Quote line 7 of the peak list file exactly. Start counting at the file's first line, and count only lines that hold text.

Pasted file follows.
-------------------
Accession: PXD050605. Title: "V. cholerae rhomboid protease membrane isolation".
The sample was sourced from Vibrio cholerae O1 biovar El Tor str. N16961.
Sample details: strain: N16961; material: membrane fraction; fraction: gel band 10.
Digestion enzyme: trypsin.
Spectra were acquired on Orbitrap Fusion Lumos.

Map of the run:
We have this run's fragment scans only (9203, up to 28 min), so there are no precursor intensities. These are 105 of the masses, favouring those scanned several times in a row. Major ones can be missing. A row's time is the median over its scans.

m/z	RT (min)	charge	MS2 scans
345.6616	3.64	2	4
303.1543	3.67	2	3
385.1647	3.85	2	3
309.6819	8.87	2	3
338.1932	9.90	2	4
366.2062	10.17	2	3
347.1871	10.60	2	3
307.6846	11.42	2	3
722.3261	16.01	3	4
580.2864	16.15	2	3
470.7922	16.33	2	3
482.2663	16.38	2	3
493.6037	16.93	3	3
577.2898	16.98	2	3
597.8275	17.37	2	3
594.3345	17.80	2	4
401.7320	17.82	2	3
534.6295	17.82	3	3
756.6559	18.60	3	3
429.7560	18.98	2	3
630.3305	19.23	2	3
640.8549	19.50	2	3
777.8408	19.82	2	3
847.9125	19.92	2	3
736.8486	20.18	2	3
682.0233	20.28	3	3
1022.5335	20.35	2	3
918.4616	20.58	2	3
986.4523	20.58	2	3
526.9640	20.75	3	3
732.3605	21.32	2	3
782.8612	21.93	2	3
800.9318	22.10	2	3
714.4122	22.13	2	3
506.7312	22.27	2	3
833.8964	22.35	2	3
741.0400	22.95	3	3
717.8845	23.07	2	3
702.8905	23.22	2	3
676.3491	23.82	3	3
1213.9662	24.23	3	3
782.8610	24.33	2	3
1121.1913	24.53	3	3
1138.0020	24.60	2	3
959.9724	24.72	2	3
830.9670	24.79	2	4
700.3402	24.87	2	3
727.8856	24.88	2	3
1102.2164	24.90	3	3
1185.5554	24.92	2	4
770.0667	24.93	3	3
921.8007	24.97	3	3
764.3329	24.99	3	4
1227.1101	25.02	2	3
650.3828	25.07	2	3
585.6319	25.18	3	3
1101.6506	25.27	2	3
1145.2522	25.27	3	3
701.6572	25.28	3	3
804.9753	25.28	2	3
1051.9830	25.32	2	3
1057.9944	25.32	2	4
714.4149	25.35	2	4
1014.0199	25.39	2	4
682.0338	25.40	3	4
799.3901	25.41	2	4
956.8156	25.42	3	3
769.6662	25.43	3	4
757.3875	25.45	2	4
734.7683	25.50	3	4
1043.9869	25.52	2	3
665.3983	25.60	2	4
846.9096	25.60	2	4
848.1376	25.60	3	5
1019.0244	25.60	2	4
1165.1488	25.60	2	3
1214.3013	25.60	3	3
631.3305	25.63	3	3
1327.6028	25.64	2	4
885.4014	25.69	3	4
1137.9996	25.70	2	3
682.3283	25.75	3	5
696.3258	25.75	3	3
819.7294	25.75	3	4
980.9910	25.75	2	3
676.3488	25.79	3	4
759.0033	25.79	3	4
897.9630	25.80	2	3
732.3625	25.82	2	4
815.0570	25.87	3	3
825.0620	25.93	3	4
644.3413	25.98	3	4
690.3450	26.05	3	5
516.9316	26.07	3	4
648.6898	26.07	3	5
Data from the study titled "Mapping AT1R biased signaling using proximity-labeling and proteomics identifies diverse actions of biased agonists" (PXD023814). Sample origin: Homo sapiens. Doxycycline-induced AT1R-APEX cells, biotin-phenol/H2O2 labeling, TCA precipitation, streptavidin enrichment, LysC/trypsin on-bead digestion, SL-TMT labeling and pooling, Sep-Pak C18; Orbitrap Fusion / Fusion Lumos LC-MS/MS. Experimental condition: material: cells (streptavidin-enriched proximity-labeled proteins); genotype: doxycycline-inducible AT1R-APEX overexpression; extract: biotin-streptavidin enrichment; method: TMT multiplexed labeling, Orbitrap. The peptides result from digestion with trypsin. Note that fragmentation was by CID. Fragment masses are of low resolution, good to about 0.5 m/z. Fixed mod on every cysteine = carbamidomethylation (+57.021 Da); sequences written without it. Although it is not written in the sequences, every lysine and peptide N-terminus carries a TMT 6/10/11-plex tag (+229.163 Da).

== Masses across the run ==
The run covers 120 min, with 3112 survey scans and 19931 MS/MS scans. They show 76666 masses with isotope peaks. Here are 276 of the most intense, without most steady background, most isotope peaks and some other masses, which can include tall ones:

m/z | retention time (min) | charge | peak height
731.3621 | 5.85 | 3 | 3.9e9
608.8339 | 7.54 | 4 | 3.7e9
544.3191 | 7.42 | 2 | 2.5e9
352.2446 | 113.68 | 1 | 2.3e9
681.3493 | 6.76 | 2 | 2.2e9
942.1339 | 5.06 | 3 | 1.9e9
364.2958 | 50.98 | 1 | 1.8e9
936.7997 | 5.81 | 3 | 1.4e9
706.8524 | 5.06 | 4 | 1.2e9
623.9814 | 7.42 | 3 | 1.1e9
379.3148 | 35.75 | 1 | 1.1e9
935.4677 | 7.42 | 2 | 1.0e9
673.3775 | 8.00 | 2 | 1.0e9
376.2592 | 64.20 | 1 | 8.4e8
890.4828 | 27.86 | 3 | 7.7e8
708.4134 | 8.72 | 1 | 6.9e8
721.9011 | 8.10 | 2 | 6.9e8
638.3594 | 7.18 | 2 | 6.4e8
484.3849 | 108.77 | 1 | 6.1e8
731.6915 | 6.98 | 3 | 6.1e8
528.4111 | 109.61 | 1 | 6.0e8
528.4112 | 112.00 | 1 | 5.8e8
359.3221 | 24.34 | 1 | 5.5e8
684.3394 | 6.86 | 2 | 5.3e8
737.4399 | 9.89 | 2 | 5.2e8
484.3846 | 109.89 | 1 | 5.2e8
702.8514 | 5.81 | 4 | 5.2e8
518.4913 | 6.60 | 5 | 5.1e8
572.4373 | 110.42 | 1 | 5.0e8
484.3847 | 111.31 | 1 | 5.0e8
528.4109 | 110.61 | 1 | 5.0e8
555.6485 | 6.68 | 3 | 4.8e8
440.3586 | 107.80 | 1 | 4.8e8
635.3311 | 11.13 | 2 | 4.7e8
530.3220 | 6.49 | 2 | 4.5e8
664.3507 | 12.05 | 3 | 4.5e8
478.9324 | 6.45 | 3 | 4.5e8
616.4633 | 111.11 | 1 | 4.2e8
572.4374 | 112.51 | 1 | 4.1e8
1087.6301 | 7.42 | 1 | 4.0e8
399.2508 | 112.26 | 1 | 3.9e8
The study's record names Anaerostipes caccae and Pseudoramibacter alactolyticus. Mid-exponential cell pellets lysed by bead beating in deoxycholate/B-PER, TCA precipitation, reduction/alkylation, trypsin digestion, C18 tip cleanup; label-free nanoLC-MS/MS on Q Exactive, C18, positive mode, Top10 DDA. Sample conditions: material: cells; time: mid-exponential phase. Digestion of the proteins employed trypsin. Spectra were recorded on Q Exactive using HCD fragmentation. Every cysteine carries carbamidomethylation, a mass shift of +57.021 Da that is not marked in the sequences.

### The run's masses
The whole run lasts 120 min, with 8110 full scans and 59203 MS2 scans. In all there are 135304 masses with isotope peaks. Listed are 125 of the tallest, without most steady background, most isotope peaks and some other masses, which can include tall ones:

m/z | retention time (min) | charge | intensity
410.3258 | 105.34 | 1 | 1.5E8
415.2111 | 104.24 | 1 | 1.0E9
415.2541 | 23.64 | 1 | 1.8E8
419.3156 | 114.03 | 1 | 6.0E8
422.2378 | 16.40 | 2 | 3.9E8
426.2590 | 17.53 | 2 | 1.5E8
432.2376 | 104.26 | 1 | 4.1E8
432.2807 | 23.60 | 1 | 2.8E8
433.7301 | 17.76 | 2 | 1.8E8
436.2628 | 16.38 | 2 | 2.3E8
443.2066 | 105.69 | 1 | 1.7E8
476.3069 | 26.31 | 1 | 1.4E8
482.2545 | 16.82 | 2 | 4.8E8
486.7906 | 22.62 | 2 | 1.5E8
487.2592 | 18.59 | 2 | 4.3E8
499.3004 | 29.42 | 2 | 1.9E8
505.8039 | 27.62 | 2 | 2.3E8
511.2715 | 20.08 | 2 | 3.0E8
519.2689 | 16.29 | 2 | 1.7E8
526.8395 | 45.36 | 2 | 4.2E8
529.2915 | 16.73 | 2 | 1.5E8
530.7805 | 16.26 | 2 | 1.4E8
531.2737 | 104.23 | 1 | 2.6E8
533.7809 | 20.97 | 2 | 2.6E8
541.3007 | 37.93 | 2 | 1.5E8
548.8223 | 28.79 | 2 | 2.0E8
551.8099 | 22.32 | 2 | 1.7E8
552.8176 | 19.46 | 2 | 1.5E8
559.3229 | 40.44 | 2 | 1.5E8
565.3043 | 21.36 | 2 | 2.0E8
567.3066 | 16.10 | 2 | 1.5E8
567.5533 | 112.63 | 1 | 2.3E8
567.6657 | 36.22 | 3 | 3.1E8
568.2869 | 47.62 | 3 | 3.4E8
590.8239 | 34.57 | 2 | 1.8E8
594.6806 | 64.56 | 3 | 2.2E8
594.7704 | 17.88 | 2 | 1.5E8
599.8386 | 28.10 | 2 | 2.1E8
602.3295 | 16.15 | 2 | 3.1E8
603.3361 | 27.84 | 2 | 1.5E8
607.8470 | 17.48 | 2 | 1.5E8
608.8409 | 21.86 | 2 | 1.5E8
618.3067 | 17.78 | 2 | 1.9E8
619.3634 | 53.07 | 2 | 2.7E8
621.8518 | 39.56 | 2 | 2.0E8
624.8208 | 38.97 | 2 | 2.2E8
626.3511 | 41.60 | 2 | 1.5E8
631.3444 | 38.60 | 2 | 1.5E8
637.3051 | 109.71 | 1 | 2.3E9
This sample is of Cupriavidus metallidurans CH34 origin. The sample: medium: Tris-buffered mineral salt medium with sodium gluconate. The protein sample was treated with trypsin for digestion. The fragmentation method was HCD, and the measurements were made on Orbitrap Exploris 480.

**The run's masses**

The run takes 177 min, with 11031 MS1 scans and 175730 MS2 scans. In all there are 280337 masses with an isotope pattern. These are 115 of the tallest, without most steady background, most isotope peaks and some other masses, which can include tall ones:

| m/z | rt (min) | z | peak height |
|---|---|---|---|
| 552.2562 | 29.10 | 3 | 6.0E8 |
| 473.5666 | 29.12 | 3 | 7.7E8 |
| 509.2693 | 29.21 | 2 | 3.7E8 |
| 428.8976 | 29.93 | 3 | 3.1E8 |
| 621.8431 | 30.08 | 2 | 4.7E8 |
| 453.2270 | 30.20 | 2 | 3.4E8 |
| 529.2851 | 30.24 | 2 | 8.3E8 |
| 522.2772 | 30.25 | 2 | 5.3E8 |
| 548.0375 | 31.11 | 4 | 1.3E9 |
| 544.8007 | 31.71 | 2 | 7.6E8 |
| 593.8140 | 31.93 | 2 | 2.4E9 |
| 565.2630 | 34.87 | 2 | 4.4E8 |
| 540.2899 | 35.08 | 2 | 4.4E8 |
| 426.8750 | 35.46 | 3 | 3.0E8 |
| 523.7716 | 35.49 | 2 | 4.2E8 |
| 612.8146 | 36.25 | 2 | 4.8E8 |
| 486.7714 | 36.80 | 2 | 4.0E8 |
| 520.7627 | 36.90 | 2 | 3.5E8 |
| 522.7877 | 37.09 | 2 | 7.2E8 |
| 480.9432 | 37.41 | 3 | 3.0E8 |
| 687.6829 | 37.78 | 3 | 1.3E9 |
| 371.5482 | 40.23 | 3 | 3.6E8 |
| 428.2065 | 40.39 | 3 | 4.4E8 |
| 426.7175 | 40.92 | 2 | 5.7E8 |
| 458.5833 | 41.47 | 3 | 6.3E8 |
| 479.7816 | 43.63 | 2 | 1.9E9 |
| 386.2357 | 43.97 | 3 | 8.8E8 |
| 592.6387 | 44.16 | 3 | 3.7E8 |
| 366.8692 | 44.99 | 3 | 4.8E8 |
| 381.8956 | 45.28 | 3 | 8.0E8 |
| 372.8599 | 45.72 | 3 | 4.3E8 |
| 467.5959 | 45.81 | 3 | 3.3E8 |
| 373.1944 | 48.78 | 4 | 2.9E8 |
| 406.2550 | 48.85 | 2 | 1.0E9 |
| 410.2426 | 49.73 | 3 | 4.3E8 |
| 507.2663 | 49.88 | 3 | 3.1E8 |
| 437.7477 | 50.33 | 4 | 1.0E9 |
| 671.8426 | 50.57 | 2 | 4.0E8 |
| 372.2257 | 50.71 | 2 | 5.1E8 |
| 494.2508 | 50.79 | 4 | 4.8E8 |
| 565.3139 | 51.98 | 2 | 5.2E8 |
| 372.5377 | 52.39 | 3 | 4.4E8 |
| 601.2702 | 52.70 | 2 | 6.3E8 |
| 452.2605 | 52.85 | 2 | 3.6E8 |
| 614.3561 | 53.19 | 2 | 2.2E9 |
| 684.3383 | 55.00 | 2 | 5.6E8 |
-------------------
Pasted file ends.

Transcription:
We have this run's fragment scans only (9203, up to 28 min), so there are no precursor intensities. These are 105 of the masses, favouring those scanned several times in a row. Major ones can be missing. A row's time is the median over its scans.